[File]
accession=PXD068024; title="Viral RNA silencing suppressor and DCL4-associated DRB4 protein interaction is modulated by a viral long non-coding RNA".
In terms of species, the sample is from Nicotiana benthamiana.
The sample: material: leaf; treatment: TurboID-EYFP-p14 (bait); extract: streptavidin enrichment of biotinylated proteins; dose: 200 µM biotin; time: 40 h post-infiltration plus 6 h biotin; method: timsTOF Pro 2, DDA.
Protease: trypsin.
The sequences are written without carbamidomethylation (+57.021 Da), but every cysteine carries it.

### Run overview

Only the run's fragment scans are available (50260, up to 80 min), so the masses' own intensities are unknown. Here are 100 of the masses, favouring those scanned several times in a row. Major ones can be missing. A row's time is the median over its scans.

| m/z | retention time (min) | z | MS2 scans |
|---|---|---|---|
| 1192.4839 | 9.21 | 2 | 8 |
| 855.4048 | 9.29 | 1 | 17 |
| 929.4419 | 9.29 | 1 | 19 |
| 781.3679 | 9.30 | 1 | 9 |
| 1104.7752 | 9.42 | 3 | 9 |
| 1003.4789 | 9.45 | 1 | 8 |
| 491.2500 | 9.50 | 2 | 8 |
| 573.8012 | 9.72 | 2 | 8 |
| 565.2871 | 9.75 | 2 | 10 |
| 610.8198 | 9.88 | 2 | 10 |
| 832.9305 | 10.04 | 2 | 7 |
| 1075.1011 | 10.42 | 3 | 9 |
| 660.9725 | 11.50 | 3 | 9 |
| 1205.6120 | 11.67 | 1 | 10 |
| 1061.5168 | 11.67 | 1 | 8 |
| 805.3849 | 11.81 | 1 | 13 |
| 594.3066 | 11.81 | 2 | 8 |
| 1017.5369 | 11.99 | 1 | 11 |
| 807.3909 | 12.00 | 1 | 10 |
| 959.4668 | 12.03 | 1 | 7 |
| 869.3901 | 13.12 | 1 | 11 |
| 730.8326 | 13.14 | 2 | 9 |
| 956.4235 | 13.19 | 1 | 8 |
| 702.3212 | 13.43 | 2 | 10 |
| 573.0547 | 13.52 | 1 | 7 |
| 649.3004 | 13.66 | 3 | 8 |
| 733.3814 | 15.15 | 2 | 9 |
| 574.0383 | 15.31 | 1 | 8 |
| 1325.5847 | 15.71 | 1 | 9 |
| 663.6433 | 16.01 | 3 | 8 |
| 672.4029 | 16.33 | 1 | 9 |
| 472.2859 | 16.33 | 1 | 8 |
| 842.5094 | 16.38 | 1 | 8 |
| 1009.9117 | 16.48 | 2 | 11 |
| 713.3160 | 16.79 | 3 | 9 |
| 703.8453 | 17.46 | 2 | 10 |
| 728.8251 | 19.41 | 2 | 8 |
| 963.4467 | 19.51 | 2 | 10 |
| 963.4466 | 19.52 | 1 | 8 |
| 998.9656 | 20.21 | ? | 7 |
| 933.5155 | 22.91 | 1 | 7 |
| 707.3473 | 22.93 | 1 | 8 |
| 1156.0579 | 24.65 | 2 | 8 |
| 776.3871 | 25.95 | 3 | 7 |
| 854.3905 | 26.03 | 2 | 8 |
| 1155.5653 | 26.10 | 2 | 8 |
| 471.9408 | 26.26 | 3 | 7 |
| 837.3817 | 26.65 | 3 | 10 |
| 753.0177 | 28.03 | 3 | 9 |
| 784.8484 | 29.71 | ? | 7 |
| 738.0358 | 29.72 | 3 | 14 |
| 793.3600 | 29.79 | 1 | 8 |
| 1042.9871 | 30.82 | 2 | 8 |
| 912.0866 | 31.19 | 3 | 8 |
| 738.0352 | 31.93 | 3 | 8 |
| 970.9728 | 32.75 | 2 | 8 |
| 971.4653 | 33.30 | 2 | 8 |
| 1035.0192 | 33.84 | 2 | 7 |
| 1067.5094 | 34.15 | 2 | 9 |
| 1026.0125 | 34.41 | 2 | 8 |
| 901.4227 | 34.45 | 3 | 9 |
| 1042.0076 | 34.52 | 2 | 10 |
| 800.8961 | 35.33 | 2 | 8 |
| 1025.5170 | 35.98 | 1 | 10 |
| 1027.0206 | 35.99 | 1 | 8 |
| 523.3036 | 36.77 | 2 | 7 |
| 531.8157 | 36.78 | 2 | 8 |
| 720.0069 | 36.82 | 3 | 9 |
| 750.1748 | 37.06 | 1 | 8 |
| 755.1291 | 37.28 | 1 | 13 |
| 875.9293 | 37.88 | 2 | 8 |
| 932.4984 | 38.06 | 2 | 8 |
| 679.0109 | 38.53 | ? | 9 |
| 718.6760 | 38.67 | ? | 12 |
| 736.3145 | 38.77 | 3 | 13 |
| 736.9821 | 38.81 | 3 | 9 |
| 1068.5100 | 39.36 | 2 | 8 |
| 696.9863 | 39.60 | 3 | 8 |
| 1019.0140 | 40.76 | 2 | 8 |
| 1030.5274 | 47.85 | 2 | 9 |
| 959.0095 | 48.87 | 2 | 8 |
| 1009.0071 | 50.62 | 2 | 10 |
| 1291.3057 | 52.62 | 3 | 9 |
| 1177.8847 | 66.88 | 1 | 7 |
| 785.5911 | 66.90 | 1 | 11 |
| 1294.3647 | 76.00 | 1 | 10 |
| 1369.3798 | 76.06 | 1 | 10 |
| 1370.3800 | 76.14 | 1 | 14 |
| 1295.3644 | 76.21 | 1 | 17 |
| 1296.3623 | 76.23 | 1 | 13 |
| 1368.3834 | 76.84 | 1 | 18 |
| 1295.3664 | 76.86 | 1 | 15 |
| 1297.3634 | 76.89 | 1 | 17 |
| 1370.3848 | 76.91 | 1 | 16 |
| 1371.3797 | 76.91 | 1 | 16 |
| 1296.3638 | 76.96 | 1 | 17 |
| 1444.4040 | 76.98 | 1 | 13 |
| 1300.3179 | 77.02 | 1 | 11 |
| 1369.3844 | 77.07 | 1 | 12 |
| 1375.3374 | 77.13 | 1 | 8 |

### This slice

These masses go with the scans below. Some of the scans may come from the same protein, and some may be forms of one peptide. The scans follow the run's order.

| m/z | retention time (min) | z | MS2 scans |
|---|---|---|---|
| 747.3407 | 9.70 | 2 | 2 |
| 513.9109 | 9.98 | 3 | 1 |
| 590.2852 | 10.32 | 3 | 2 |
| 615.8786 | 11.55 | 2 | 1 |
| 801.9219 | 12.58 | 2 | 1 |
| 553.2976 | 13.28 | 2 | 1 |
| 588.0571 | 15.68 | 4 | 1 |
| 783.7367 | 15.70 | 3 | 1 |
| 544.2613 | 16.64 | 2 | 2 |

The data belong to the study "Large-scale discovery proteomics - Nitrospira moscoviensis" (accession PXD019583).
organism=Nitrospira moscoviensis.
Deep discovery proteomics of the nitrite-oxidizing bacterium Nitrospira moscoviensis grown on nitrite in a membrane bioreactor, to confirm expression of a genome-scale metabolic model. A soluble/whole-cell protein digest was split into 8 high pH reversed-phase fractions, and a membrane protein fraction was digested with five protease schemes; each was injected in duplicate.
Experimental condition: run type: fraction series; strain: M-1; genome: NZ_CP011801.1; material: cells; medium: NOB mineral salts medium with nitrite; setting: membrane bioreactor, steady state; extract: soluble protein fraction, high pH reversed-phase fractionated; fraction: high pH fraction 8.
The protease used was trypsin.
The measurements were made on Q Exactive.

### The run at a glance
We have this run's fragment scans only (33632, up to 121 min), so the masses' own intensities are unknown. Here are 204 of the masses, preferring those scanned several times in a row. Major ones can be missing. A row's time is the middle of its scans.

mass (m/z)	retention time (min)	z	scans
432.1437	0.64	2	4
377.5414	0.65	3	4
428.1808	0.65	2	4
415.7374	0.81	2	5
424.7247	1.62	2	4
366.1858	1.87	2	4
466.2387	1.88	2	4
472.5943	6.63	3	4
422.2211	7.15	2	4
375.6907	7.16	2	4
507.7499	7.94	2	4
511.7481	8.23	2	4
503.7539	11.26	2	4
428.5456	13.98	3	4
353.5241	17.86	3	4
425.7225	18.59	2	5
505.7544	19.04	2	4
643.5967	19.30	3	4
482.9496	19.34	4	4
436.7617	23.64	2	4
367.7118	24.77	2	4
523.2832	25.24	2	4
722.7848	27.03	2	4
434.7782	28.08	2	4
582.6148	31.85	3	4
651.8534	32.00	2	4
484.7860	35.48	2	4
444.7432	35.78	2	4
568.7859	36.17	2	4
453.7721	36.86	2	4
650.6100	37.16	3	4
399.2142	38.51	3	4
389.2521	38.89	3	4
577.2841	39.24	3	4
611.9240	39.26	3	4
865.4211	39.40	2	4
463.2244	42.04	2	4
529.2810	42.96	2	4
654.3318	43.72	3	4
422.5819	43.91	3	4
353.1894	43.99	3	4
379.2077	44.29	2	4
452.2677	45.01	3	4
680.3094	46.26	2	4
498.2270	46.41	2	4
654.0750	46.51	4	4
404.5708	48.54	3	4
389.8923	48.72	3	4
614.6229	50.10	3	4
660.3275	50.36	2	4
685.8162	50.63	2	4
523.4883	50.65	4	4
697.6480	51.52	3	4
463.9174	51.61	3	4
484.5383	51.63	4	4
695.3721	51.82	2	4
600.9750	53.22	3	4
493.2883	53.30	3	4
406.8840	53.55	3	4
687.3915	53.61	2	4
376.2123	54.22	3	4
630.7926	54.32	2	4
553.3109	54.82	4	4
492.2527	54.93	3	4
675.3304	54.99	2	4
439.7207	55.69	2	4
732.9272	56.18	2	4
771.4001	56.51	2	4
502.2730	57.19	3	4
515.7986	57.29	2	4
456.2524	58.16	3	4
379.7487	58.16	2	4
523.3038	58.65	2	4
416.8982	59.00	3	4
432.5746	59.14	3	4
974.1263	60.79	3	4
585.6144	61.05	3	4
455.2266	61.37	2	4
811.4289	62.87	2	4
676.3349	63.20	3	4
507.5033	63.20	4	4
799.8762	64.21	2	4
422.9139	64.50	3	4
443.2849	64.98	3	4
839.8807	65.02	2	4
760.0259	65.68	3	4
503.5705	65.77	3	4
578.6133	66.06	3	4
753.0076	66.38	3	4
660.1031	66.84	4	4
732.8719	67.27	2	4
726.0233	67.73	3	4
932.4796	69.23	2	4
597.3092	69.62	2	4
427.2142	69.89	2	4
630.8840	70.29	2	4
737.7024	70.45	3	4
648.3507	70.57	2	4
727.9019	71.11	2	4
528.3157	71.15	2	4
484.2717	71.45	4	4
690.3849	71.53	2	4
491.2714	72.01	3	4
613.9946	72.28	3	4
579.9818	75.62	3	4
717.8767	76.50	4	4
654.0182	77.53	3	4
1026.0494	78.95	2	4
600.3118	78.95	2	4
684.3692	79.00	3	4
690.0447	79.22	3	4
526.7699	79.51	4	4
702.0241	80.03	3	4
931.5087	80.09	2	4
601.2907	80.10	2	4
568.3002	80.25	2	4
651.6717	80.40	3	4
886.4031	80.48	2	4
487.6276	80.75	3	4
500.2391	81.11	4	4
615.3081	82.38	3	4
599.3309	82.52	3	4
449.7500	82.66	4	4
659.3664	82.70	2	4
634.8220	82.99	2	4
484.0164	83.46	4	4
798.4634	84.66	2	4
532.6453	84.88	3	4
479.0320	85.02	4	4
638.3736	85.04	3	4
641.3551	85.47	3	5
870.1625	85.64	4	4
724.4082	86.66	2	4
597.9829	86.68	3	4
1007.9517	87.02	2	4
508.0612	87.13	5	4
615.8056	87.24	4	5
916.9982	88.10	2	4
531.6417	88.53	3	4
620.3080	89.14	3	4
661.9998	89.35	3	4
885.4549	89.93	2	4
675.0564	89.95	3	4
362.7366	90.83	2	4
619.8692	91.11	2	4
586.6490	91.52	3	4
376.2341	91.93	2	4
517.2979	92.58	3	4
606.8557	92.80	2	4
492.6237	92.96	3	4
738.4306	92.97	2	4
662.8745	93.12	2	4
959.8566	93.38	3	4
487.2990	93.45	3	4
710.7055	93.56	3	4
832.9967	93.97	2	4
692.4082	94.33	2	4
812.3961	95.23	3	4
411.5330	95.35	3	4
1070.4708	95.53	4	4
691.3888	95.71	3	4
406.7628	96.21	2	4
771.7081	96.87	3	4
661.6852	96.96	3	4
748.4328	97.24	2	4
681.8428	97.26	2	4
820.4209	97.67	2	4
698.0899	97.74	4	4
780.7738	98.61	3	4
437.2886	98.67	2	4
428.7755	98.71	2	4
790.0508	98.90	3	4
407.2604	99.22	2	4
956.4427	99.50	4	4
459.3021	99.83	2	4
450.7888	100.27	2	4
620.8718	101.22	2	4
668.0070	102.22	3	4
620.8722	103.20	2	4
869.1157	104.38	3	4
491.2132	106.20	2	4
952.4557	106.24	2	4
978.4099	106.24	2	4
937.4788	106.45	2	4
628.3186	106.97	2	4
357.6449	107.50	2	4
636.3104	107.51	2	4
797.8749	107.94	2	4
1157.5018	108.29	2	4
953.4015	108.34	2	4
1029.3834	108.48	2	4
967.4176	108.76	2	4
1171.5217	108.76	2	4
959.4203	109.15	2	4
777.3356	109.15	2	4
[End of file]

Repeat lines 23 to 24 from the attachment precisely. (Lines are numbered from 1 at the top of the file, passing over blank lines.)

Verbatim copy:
| 1205.6120 | 11.67 | 1 | 10 |
| 1061.5168 | 11.67 | 1 | 8 |